It is always interesting to collect information and stories about various injured or orphaned wildlife that we take in. The main point in knowing the animal’s background has always been to determine how to proceed with treatment. With that background knowledge, we try mimicking the scenario that the particular species came from, and continue care as close to what its own mother would provide. Most of the time, the people who call us about the wildlife they encounter are truly concerned and just want to help. They are glad to do their part in the rescue and are excited to share their story. Other times, well-intended (or not) humans intervene but discover it isn’t so easy to care for the wild critter they have taken in, and then call us for help. Whatever story we get, it is sometimes evident later that what we were told just doesn’t fit with what we see. In these cases, it takes a bit of trial and error and tapping into good old instinct and common sense to get a better feel for what is really going on.
The call about fawn Scout came early on Sunday morning, the last day of May. The man, Troy, who called had been concerned about a fawn he had observed alone for a couple of days. The fawn had been mewing or, as he put it, “squawking up a storm”, near his home and probably calling to a mother that had been gone too long. During this time, the fawn had also found company with a lone Great Pyrenees dog that belonged to no one in particular (or maybe the dog found company with the fawn?). Anyway, this dog showed up at Troy’s home every few days, ate a few good meals, rested a couple of days, and then took off again. Troy noted that the fawn had been trying to nurse on the big dog, and he felt something must have happened to the mother. With our acknowledgement that we would head his way to rescue the fawn, he informed us that he would attempt to catch the fawn while we got on the road.
Once we arrived, we found a very friendly man who explained more of the story. The landscape and busy road made sense with what he had explained earlier on the phone. The Great Pyrenees was lying at the front sidewalk. He posited the dog could have been the problem, protecting the little fawn as the Great Pyrenees are known for their tendencies to protect livestock but, in the process, keeping the mother from her fawn. Troy also pointed out the busy road and a nearby creek where deer often crossed, worried that someone may have hit the mother. If so, it would have been impossible to find her in the tall grasses or the deep creek area.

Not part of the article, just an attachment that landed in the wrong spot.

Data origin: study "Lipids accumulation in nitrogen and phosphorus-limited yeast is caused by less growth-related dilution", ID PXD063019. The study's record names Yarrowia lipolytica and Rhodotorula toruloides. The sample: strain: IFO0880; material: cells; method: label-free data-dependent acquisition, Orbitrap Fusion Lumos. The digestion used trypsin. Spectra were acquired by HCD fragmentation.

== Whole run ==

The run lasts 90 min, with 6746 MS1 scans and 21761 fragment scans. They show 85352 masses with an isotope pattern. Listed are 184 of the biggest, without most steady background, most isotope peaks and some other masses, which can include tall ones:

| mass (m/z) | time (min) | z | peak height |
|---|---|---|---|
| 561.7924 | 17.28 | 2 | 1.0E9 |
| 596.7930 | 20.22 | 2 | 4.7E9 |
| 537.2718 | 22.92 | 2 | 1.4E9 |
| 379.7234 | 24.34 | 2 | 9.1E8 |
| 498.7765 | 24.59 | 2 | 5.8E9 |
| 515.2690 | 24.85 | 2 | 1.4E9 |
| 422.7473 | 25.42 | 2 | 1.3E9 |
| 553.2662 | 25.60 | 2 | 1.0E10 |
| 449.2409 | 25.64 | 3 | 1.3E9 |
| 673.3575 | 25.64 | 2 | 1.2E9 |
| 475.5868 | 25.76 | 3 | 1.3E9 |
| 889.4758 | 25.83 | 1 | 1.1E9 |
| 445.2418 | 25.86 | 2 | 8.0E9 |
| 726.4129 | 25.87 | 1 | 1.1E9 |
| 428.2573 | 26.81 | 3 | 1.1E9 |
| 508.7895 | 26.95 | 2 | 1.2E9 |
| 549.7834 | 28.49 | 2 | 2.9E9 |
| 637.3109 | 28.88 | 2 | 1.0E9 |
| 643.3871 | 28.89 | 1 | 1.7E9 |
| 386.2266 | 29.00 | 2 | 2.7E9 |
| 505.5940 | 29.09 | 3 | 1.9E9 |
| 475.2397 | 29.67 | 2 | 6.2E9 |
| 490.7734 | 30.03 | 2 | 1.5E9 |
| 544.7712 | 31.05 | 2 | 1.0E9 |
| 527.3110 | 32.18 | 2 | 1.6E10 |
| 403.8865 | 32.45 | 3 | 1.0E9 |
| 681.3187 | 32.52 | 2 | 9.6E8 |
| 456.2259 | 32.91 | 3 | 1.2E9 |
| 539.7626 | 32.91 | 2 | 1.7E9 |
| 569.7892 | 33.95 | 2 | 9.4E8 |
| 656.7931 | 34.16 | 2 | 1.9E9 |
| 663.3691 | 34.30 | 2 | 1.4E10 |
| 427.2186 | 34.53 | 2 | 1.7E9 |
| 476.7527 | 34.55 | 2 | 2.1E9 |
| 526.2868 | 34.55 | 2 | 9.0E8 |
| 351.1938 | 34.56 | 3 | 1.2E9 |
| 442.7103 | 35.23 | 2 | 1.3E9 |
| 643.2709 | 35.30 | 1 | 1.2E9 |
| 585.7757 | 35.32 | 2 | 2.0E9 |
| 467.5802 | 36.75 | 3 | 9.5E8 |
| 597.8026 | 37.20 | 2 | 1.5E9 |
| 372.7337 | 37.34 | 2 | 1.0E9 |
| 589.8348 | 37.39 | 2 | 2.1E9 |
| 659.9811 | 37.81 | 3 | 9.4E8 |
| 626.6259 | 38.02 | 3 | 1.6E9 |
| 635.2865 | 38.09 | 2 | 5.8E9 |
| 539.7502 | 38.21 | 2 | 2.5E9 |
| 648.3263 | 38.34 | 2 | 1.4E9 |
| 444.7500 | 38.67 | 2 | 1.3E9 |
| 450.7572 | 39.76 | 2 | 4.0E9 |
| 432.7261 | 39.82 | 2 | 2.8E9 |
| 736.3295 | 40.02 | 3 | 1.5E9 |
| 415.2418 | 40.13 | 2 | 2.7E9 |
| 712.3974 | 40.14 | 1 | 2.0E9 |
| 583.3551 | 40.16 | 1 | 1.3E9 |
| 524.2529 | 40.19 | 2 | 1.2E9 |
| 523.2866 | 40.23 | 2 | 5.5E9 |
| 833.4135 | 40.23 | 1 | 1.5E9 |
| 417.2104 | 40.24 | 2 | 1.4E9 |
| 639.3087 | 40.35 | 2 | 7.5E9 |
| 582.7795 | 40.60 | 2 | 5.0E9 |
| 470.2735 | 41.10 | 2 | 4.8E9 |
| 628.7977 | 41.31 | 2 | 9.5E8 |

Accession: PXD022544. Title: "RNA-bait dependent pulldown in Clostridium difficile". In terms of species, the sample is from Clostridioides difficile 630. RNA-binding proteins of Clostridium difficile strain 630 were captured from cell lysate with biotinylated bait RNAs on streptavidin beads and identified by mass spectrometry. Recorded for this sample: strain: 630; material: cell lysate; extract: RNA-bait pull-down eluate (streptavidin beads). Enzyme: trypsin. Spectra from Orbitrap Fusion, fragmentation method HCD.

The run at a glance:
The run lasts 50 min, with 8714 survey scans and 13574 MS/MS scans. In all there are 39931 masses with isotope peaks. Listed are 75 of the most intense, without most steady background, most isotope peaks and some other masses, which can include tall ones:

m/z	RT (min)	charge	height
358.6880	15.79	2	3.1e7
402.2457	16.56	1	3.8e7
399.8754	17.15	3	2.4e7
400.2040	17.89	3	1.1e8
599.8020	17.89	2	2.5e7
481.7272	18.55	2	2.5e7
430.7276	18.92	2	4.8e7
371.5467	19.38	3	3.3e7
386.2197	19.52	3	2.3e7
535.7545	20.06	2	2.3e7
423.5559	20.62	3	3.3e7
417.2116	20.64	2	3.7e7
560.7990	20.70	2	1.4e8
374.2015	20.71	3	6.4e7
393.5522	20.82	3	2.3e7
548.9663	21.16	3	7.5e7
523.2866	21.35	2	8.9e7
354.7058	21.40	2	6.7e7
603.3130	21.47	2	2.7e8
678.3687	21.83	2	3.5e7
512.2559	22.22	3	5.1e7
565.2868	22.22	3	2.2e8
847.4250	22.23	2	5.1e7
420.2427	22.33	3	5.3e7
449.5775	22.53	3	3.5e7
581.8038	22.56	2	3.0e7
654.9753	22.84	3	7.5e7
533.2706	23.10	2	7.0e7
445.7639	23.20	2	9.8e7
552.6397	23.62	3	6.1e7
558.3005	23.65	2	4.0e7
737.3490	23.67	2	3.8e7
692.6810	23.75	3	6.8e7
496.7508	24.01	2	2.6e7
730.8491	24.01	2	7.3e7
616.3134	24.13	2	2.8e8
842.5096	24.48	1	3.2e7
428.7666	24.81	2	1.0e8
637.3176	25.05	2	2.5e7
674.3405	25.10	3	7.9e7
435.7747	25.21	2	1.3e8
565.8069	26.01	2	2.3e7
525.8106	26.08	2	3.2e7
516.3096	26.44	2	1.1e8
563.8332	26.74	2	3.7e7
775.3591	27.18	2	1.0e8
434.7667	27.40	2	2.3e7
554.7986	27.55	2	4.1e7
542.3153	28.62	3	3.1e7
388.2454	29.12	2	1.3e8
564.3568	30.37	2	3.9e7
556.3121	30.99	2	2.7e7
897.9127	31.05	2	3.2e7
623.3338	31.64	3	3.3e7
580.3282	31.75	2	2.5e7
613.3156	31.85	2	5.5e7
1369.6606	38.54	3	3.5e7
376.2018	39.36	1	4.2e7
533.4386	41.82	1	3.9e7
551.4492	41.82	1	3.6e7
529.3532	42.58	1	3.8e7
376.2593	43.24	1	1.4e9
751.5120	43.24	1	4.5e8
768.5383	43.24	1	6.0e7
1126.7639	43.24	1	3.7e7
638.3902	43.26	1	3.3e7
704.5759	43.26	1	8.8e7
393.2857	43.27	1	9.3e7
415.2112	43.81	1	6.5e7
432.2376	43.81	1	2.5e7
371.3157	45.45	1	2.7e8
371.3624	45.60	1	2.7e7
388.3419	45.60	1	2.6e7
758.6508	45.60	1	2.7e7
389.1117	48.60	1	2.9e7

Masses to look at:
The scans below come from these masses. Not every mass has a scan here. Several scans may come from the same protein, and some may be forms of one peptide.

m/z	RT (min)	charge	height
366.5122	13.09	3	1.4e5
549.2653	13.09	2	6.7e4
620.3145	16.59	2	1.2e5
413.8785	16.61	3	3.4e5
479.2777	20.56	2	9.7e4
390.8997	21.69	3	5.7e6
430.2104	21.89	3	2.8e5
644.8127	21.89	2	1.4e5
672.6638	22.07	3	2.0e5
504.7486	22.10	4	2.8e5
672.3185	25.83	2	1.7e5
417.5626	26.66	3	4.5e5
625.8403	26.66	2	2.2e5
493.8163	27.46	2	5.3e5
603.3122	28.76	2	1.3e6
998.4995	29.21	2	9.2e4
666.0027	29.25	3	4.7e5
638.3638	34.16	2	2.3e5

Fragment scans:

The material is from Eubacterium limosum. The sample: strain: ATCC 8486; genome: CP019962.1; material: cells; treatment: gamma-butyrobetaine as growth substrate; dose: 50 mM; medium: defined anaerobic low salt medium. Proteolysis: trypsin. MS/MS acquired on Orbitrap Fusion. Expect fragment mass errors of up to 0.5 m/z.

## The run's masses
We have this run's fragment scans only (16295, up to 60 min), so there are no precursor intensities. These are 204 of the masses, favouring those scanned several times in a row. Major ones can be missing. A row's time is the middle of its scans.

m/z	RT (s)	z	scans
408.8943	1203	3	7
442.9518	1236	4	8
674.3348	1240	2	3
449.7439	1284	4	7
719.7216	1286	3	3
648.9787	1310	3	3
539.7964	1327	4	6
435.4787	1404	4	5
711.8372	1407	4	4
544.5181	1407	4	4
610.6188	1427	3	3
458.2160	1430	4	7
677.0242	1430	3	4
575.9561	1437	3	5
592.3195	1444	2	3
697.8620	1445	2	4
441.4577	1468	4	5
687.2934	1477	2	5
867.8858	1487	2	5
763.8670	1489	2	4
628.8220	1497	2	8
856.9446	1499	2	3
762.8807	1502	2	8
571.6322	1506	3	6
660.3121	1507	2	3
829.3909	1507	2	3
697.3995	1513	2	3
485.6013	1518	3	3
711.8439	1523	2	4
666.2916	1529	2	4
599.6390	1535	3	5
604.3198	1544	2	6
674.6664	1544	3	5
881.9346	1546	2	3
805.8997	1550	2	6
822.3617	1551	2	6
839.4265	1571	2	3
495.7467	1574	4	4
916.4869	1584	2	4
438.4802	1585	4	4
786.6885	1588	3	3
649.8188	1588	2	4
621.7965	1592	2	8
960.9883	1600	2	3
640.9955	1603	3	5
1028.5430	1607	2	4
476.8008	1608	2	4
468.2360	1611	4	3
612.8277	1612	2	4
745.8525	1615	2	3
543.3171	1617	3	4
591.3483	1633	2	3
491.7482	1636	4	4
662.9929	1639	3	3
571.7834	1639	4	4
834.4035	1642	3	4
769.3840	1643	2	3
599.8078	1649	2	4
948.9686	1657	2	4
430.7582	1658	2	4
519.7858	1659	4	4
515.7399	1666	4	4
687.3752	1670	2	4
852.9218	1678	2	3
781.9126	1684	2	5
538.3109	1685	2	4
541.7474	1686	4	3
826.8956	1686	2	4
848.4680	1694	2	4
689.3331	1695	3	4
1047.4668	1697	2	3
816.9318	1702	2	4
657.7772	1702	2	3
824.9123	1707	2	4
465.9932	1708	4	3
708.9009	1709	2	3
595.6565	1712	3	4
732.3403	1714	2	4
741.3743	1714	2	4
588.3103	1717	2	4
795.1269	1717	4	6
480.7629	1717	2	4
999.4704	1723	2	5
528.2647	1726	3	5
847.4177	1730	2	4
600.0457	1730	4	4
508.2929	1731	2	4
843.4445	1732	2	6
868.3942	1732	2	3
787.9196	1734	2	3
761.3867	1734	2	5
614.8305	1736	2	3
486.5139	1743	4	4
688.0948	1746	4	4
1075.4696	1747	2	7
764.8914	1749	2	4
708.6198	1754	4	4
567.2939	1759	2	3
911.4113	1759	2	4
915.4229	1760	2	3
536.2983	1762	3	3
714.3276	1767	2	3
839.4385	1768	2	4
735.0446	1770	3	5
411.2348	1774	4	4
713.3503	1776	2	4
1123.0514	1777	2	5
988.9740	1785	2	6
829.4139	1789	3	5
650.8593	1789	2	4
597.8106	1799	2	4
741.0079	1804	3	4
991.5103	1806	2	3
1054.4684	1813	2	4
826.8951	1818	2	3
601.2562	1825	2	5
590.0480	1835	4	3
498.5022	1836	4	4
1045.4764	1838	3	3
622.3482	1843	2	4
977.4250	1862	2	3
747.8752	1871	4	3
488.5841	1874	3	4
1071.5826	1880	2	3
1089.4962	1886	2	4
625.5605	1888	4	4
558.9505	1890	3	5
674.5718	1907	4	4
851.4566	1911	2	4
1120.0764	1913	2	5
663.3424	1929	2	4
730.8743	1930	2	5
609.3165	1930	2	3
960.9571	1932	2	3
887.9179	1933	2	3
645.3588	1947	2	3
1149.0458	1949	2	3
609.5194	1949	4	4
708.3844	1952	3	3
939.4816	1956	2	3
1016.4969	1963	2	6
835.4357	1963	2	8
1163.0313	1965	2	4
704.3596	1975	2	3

The call on little Gracie came on the following Friday morning. A young woman, Paige, brought the fawn, and stayed to visit quite a while. She was from the nearby community of Gracemont (thus the name Gracie), but the fawn had actually come from the Fort Cobb area, where Page’s fiance’ worked on a landscaping crew that was clearing a wooded area. The fellas on the crew almost ran over Gracie with machinery and worried she could be run over by other equipment if they did not rescue her, as there was much more clearing to do in the area. At the end of the day, worried the mother would not return due to being scared off by the noisy equipment, general human activity, and cleared woodlands, Paige’s fiance’ decide to bring Gracie home. After hearing Gracie’s story from Paige, we were informed that she had fed the fawn calf milk replacer and knew to stimulate the bathroom business. Knowing this, we felt Gracie had been in good hands and should acclimate well to her new home with us – and Scout.